I’ve been sleeping in my clothes a lot since I got home. I don’t know why, it’s as if I need to be ready to go at any moment. I’ve also been sleeping on the couch, weird hours, getting up and roaming around in the middle of the night. I’ve yet to really go to bed. I sleep in my sleeping bag; my dreams are in vivid color and definitely not in English. When I wake up, I don’t know where I am; when I remember, I’m disappointed. My ears strain to hear the sound of dogs barking and squabbling, bells in the courtyard; my eyes long for the sting of juniper smoke and smoldering butter lamps.

Right now it’s 3 am. By 6 pm last night I couldn’t stay awake; fell asleep on the couch, more like passing out, one leg hanging off the edge, lights on; when I woke up just after midnight, disoriented, disheveled, I got up and turned out the light, tried to get back to sleep, gave up finally and got up, drew a wickedly hot bath, lit a candle and opened the window to the chill night air. The steam poured out of the room into the darkness, taking me with it; I was transported back to Tibet as if sucked into a vortex, more than remembering, I was there, opening the window in a shared room at Drikung, Tamin silhouetted in shadow, opening it even though the air was dark blue with cold, cold that reached in and stole my breath and flickered the flame on one of the candles we carried with us, bought from a cluttered store on a corner in Samye.

It’s so still. The air is crystalline.The candle burns in a homemade candle holder made from a cut-in-two Budweiser-canned-in-China beer can. Or is it on a metal plate next to the tub in Vermont? The dark blue sky dotted white with stars. The same sky, the same stars, the same wind carrying the breath of everybody and everything that circles the planet over and over and over again.

Where am I? Outside the window a horse blows steam from his nose, the sound of his teeth clicking and grinding as they clip the grass carries on the chill air, while at the bottom of the steep sudden bank the Zhorong Tsangpo whispers and cries in secret languages about hidden things.

I snap out of it– take my tee shirt off in the middle of the Vermont night steamy bathroom, incense burning. It’s the same one I’ve worn for days, stretched out, familiar, no longer clothing it’s become part of me. As I pull it over my head the smell of me, something uniquely mine, carries on the small breeze of its passing. The smell of sweat and incense mingle in my shirt with the places I’ve been, where my shirt has been. It’s a perfume I prefer to anything artificial.

I’m so full of longing; I hold the shirt to my face, inhale that familiar scent, bereaved. Does everyone go through this? It comes as no surprise to me. It’s as if I’m holding the shirt of a recently passed lover. I knew this would happen—I saw it coming while I was still in Nepal, caught in a downpour in Thamel district, rain pouring down onto the crazy streets of Kathmandu, soaked to the skin, traipsing around with a man I love, a dear friend, a compatriot, a fellow vagabond who I was lucky enough to meet up with after twenty years of not seeing each other.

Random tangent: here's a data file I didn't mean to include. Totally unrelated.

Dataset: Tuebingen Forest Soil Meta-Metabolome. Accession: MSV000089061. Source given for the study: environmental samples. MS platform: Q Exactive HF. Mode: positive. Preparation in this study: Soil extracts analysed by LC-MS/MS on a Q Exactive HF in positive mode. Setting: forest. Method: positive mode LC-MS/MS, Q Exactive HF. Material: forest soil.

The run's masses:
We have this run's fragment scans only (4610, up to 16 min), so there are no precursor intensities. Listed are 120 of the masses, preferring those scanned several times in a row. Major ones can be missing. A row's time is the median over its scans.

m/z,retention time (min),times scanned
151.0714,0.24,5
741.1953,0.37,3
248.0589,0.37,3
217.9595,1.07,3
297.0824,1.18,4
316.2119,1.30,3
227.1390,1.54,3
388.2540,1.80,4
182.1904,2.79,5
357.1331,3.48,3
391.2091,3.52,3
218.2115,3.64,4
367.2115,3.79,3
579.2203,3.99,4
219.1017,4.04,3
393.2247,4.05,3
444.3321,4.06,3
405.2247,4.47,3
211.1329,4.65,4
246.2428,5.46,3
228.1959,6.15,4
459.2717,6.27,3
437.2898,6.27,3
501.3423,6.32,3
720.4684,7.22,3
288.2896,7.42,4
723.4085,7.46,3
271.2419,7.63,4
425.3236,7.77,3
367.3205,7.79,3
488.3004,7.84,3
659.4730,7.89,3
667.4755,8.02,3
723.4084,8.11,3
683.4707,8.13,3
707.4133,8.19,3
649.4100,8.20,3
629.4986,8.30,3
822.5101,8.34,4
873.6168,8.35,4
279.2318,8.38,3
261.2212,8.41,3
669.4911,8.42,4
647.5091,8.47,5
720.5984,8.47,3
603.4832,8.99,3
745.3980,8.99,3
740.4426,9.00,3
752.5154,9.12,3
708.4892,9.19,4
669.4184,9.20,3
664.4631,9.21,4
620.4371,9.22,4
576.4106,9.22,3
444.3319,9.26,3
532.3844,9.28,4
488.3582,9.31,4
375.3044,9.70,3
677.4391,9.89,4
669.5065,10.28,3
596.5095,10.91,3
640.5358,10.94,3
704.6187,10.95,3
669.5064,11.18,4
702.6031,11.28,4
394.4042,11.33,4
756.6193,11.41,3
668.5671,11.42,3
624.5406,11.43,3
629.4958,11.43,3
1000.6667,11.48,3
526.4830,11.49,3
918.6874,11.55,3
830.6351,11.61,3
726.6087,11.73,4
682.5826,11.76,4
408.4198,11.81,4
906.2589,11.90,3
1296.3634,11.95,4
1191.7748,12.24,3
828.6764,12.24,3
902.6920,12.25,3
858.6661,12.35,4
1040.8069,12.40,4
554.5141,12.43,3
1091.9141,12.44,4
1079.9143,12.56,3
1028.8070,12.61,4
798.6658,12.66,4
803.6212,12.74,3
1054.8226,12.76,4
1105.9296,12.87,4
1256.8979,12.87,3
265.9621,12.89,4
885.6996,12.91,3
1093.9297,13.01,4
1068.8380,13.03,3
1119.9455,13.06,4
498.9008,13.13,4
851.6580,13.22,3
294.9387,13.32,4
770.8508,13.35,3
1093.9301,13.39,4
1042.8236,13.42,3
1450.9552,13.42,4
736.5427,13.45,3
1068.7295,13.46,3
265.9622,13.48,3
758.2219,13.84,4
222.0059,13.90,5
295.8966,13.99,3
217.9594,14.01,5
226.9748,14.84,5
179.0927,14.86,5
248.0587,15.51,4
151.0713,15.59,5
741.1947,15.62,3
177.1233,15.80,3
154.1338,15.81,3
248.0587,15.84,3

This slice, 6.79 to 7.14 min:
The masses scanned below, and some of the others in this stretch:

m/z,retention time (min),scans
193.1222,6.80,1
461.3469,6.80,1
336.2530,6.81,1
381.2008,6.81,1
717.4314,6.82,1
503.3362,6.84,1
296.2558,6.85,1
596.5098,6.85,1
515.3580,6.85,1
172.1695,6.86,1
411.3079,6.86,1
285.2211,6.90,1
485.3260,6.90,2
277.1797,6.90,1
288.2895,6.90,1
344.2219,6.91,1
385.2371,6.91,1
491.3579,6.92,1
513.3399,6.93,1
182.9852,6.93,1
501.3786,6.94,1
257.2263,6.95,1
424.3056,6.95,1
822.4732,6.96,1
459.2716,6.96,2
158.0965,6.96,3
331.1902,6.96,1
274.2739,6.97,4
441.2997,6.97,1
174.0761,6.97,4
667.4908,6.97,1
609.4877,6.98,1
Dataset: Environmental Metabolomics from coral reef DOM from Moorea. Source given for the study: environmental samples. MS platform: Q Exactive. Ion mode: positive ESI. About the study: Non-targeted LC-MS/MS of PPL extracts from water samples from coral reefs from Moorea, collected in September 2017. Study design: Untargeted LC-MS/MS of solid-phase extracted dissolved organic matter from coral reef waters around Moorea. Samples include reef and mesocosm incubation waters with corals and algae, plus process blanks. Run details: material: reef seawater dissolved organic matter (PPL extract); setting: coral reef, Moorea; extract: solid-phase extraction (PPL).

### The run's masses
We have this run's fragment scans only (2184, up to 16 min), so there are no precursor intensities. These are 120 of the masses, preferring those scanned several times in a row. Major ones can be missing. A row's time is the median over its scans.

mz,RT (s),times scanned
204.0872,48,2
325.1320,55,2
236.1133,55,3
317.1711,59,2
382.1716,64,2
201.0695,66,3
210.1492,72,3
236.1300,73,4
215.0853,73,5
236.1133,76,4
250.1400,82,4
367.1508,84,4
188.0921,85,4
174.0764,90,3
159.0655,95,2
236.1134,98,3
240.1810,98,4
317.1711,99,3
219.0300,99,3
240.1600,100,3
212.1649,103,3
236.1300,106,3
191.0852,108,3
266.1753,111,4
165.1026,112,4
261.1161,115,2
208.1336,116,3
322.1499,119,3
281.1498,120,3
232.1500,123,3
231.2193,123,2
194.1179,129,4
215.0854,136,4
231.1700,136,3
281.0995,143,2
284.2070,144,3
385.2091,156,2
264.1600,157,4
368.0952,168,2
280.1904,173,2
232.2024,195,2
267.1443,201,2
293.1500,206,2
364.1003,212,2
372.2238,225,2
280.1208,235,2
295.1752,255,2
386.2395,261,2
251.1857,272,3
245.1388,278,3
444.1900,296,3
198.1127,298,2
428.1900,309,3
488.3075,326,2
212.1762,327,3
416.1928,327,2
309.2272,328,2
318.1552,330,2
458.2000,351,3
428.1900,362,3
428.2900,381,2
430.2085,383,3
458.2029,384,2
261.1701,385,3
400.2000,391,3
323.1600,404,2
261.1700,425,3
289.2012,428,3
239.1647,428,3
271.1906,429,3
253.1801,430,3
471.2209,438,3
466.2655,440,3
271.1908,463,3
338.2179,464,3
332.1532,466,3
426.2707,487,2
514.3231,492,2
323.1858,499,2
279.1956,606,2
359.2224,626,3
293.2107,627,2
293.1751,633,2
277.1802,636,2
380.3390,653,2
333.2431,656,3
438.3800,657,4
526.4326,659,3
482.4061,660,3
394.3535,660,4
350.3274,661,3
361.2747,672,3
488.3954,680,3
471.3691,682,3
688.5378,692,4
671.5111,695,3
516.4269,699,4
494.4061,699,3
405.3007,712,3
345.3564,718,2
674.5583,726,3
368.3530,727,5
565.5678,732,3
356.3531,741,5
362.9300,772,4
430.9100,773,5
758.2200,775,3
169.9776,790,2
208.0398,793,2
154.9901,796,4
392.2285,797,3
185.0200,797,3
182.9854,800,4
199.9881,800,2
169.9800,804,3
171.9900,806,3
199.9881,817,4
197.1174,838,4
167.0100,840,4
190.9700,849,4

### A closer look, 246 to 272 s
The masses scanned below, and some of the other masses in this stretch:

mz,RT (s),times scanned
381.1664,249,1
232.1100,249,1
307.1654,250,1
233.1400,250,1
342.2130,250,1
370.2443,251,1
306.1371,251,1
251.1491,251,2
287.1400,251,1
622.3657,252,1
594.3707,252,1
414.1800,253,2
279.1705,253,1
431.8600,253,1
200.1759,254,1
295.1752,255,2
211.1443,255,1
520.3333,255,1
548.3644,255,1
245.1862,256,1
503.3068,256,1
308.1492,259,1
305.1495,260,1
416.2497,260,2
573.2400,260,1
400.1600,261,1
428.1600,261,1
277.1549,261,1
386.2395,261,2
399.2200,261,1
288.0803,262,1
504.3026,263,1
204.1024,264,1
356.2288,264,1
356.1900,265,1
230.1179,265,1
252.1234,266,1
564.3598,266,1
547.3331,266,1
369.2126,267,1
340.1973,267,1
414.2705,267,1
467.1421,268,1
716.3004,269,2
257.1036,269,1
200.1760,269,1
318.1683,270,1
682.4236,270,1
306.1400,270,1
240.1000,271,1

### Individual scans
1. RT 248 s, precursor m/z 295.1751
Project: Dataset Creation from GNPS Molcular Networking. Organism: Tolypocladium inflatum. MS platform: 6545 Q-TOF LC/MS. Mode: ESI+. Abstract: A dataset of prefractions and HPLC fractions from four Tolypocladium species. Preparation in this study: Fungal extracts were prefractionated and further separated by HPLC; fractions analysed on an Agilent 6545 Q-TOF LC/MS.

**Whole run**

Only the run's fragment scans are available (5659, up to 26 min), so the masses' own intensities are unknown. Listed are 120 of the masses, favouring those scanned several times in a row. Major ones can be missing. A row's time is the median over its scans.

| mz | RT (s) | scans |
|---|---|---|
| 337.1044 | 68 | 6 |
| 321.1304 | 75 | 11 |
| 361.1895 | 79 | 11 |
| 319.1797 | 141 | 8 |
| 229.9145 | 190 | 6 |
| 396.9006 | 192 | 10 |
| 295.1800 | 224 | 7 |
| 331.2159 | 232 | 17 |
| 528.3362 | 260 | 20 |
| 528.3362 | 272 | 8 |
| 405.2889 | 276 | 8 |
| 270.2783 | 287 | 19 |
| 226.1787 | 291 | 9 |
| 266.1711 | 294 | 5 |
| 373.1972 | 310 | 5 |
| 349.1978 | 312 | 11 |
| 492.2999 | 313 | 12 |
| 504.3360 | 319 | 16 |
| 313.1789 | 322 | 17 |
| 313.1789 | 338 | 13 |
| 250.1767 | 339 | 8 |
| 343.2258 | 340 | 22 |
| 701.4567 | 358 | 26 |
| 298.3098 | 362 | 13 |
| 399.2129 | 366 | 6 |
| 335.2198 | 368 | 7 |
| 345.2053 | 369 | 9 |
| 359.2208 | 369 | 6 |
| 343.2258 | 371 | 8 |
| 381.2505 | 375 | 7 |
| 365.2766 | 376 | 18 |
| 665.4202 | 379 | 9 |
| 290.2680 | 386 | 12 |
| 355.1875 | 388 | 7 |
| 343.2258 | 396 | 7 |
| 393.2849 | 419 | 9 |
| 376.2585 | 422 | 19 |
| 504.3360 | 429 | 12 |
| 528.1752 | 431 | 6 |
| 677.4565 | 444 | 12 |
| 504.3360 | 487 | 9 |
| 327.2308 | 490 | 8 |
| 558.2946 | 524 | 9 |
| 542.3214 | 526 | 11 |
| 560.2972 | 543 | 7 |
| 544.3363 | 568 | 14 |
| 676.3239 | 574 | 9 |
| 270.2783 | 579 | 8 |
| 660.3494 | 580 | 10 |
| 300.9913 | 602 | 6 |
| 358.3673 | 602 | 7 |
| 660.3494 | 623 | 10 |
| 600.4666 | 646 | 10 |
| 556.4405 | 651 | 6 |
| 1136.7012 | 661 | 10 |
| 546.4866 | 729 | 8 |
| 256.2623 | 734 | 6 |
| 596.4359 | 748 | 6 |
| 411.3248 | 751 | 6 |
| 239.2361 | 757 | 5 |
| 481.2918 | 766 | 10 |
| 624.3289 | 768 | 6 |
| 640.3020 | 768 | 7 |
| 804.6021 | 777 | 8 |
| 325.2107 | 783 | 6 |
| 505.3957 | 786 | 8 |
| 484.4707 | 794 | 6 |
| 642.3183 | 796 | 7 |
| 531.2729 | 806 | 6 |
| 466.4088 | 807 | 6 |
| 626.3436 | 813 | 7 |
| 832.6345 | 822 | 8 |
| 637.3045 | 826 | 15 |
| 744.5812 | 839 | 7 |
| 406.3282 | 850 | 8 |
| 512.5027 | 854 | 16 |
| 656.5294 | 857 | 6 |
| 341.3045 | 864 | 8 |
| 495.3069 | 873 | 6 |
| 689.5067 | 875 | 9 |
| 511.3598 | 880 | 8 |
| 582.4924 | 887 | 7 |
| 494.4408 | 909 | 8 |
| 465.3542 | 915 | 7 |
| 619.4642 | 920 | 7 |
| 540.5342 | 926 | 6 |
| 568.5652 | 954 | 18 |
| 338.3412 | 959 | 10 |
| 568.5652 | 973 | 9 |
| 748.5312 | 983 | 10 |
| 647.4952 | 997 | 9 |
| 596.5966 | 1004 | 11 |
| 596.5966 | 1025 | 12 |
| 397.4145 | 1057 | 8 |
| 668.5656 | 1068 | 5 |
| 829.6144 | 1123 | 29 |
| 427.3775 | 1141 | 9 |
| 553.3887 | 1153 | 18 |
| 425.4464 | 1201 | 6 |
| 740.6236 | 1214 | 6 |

I had abandoned my hiking boots and given into wearing sandals in the filthy streets and alleyways, feet soggy and sticky brown with mud and who knows what else and suddenly I knew what to expect when I got back to the states. “I won’t just think about this when I leave. I will miss this place with my body,” I told myself. “I will miss it with my heart.” Later on that rainy Kathmandu night, I rescued a cockroach from the shower drain at the hotel and decided against a shower, not because of the cockroach– a not entirely unattractive creature the length of my index finger–but because after spending a goodly amount of time setting the fortunate bug free I’d lost interest in showering and elected instead to sit outside now that the rain had stopped. We were in Boudhanath, the home of the Great Stupa in Kathmandu; the dogs were barking while in the shadows, the night lit only by butter lamps placed around the stupa, a lone pilgrim walked the kora, spinning the long row of prayer wheels and gently chanting.

Later that week, on our last night together in Boudha, my long lost friend Shepherd and I sit silently on an old wooden bench overlooking the stupa in the moonlight, silent, no words needed or sought. The street dogs gradually join us, grumbling and jostling for position now that they’ve added a couple of humans to the pack. The moon is pale yellow and luminous in a hazy sky. A long lean pup wriggles himself into my lap, licks my chin. I hear the voice in my head of the travel doctor in Vermont in that distant lifetime before now. Warning: do not touch the filthy street dogs in Kathmandu. I rub and scratch the black pup. His greasy, stiff and dusty hair feels like a doormat. He sighs, settles in.